The Purpose of a Database

A great quote from a blog on machine learning in SQL Server: “…nobody buys a DBMS for the sake of DBMS. People buy it for what it enables you to do”. The post is from Rimma Nehme, who has given a few keynotes at the PASS Summit. While the focus of the post is how you can implement deep neural network learning with R Services in SQL Server, I thought that quote stands out for any database, relational or NoSQL, from Microsoft, another vendor, or open source.

I think it’s easy to get caught up in the debate over which features are better than others, or which database might perform better for the money spent. Pehaps we want to debate how easy or difficult it can be to build an application with the platform. We can look at the ROI, the ability to easily implement HA, DR, or some particular subsystem that we need. Those are all good questions, and certainly part of the decision to use a particular platform.

At the end of the day, it doesn’t often matter which database platform you choose. Whether a JSON file, a relational platform like SQL Server, or the Neo4J graph database. The people that will use the database to query information, make decisions, or just store information need the system to work for them. The system needs to do something that helps their organization in some way. Often that’s based on the capabilities of the software that connects with the database, the capabilities and performance of the platform, and certainly the abilities and execution of the staff that work on the system.

There’s plenty to debate about using SQL Server with the R language. We can make some determination about whether or not there’s value in spending licensing dollars on expensive SQL Server licenses and using those cores for analytics rather than some other, cheaper hardware. Microsoft R Server (another some other service) might be a better choice. Ultimately, the value to the end user is in getting the data processed and returned to them, whether this is through a query, a report or some recommendation from a machine learning algorithms.

My view is that more complex processing, whether through machine learning or other types of data analysis, are going to be more important for data professionals in the future. As we build new applications, or even seek to keep older ones viable for a long time, we need to keep in mind that the DBMS isn’t the reason we have a project or job. It’s because we can somehow extract information from the DBMS and process it in a way that adds value to an organization. Whether we do this in a database or application is up for discussion and debate for each individual situation, but we need to ensure we are providing value for our customers.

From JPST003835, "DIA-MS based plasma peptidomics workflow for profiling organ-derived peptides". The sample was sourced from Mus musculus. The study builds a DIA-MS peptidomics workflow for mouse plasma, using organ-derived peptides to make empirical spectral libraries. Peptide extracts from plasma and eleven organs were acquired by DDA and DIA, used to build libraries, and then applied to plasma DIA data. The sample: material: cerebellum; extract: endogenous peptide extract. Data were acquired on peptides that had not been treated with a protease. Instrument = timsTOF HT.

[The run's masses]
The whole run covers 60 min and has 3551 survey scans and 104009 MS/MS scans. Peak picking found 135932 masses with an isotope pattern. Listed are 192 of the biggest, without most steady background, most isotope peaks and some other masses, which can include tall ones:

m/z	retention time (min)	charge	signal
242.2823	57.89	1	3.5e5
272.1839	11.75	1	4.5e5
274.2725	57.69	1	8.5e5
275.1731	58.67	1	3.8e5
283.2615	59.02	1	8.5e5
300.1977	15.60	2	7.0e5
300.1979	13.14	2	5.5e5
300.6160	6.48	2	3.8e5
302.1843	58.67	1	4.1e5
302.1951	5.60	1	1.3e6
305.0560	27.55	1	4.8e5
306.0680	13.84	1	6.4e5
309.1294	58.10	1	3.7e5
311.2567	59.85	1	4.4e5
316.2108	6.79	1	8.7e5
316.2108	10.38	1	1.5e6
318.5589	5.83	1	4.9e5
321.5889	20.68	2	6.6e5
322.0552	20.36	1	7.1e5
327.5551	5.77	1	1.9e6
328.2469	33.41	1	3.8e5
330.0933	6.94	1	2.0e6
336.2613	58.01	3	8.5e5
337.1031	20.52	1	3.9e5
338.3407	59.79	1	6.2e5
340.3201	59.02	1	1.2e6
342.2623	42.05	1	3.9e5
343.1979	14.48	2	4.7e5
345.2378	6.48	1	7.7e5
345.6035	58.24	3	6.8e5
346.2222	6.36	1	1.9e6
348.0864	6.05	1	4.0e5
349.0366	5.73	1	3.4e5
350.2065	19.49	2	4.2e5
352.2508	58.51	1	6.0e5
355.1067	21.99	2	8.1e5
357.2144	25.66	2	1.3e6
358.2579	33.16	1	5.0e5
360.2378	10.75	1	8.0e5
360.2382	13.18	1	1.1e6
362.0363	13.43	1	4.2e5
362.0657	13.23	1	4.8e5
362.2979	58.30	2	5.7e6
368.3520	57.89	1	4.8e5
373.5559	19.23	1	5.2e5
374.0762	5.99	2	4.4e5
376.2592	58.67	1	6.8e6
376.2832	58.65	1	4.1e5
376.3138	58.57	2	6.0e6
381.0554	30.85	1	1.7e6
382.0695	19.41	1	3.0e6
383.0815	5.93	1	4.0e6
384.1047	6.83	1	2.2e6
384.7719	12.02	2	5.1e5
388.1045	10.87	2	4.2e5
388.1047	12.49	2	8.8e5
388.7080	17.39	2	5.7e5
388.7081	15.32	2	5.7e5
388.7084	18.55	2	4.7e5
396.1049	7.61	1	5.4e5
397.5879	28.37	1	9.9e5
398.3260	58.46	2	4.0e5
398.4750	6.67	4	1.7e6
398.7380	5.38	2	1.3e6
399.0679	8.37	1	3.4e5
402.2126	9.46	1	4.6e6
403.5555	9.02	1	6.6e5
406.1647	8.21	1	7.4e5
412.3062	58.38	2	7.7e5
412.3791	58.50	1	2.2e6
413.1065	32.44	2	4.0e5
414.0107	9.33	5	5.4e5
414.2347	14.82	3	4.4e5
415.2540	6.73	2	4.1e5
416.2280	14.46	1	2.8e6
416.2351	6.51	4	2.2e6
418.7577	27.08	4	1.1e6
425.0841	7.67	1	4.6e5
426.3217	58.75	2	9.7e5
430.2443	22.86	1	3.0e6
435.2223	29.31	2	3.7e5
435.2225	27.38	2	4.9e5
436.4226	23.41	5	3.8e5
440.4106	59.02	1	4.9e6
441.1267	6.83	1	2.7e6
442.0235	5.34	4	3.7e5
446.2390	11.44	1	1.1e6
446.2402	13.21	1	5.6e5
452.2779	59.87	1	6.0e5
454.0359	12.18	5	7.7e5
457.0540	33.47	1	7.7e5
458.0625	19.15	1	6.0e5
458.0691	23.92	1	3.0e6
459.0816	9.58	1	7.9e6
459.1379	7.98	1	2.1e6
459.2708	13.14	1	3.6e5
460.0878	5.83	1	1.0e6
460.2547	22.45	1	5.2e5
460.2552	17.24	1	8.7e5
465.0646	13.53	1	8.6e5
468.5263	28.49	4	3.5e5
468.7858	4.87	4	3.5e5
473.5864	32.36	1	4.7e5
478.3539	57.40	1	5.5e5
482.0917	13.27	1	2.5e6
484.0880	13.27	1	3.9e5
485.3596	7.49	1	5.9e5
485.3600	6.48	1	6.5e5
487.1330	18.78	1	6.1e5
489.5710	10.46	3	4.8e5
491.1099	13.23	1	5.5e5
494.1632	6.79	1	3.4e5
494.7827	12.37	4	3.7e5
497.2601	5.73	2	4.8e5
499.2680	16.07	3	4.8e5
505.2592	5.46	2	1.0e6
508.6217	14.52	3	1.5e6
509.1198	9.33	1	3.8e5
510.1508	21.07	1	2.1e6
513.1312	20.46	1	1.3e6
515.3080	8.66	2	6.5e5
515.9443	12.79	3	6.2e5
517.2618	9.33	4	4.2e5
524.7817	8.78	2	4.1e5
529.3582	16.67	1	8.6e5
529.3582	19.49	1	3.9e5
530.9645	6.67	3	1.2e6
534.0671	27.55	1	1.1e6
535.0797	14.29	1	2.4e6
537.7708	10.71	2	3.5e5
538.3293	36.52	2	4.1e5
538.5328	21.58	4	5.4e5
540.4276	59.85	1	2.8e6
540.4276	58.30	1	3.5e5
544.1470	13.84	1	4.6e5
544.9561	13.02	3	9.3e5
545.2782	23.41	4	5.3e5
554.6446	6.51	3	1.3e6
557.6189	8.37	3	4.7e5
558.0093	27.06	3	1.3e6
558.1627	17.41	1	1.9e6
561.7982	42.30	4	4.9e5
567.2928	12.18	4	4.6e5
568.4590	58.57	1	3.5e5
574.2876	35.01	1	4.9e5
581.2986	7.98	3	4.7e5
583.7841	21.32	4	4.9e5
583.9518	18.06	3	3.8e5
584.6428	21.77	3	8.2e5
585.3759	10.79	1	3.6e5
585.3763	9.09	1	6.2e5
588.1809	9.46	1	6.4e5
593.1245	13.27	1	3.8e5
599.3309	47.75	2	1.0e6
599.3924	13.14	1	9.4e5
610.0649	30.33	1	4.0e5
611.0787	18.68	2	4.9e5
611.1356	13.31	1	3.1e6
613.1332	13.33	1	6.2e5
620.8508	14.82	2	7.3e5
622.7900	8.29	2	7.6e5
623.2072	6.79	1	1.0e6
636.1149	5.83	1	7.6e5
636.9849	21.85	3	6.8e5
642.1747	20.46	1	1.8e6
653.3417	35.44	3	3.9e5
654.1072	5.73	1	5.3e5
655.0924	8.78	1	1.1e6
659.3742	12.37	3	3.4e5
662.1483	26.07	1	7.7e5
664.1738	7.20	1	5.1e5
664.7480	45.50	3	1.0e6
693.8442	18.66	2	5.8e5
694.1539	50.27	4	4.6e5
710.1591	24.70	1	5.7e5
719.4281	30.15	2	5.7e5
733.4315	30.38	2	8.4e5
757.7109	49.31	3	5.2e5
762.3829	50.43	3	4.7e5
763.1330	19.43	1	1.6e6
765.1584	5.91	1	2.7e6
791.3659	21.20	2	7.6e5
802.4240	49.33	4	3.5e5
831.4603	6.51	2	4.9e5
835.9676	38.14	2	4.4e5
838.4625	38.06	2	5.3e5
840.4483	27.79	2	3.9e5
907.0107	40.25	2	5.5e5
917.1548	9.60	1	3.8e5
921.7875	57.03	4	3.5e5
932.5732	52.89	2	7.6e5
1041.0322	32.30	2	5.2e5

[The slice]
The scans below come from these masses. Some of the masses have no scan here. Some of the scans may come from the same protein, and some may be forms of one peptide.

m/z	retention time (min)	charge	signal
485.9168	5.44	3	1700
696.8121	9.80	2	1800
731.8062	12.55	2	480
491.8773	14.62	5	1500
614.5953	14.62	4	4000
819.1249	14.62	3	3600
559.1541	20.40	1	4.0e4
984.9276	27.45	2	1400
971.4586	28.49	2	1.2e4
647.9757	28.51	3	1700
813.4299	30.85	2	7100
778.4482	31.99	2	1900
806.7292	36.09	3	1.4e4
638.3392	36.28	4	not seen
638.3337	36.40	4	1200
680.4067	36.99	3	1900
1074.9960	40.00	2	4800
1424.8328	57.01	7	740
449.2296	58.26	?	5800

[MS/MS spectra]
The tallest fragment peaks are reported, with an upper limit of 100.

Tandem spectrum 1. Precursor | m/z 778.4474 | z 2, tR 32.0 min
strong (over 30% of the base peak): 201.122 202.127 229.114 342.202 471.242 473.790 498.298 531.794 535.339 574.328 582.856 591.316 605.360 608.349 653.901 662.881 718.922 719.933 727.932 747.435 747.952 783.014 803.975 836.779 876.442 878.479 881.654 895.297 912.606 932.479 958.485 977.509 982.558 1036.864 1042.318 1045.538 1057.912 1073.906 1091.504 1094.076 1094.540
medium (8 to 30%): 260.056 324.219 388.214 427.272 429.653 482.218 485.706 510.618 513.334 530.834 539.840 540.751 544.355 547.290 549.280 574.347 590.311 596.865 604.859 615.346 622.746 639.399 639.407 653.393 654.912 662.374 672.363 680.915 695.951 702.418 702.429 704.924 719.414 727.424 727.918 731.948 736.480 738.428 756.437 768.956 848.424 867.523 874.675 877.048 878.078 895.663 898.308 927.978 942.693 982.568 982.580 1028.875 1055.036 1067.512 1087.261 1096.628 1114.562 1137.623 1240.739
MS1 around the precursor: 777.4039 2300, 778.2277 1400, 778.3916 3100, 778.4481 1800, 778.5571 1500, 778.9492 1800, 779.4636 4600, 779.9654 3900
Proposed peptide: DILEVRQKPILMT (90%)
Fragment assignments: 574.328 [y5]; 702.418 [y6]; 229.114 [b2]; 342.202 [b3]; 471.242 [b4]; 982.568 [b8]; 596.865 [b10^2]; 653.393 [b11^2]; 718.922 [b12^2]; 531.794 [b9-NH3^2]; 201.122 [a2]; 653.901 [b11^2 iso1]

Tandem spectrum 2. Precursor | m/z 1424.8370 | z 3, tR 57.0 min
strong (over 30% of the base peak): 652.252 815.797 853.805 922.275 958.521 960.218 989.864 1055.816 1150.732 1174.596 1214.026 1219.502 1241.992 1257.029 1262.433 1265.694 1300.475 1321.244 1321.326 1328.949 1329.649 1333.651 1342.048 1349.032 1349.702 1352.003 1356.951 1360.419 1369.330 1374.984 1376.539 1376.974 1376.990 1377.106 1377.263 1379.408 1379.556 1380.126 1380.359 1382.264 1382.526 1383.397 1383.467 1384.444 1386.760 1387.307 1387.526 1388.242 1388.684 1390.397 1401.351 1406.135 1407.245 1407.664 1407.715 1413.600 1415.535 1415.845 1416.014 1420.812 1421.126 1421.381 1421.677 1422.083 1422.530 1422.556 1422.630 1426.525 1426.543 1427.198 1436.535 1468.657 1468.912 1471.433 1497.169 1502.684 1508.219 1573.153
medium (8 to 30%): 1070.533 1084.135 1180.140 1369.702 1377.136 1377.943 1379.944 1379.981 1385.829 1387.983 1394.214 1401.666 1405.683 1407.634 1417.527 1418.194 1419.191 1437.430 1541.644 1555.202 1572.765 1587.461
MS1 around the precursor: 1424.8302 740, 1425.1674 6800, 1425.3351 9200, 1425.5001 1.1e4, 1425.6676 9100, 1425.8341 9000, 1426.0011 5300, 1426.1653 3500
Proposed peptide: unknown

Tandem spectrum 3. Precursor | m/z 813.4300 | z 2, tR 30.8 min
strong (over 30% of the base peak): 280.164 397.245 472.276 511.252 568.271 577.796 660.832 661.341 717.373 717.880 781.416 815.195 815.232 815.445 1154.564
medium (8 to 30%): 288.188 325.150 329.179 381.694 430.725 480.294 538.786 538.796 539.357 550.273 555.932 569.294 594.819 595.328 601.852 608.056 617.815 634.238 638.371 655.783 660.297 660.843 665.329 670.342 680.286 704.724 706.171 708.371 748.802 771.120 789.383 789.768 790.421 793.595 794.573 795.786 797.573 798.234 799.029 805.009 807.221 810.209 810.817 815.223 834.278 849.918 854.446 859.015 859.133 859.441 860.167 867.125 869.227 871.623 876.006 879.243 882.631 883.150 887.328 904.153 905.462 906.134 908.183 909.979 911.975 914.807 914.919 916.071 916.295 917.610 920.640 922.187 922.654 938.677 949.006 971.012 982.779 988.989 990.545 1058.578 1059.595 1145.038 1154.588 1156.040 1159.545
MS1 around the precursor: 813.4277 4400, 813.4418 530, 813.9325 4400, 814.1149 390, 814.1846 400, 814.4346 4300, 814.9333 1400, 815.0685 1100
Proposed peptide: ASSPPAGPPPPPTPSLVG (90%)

Steve Jones

The Voice of the DBA Podcast

Listen to the MP3 Audio ( 3.8MB) podcast or subscribe to the feed at iTunes and Libsyn.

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Installing dbatools on WS2012 R2

This is actually a simple, short post, but writing helps me remember things, and since I had to learn this, I decided to write something short.

I have a number of Windows Server 2012 R2 VMs. I need to get rid of these and upgrade to WS2016, since installing SQL 2016 is a pain on these VMs. However, for the time being, I’m stuck with them.

I was looking to try some of the dbatools modules. I popped open an elevated command prompt and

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This is because that module isn’t in this version of PoSh. I checked, and I could see this is v4, and Install-Module was added in v5.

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I had to go to the download page to see what my options were. One of these is to download the modules myself, but that seems like a pain. Instead, I used this command:

Invoke-Expression (Invoke-WebRequest -UseBasicParsing

That worked great, and I had the modules installed.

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Nothing much new in this post that isn’t in the dbatools download page, but I did learn a bit more about PoSh and its versions. Since I’ve gotten used to working on Windows 10, it’s good to remember that previous versions of the OS will have different capabilities.

In this case, the pain of using WS2012R2 means I’ll try to find time and upgrade to WS2016 as soon as I can.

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Legacy Limits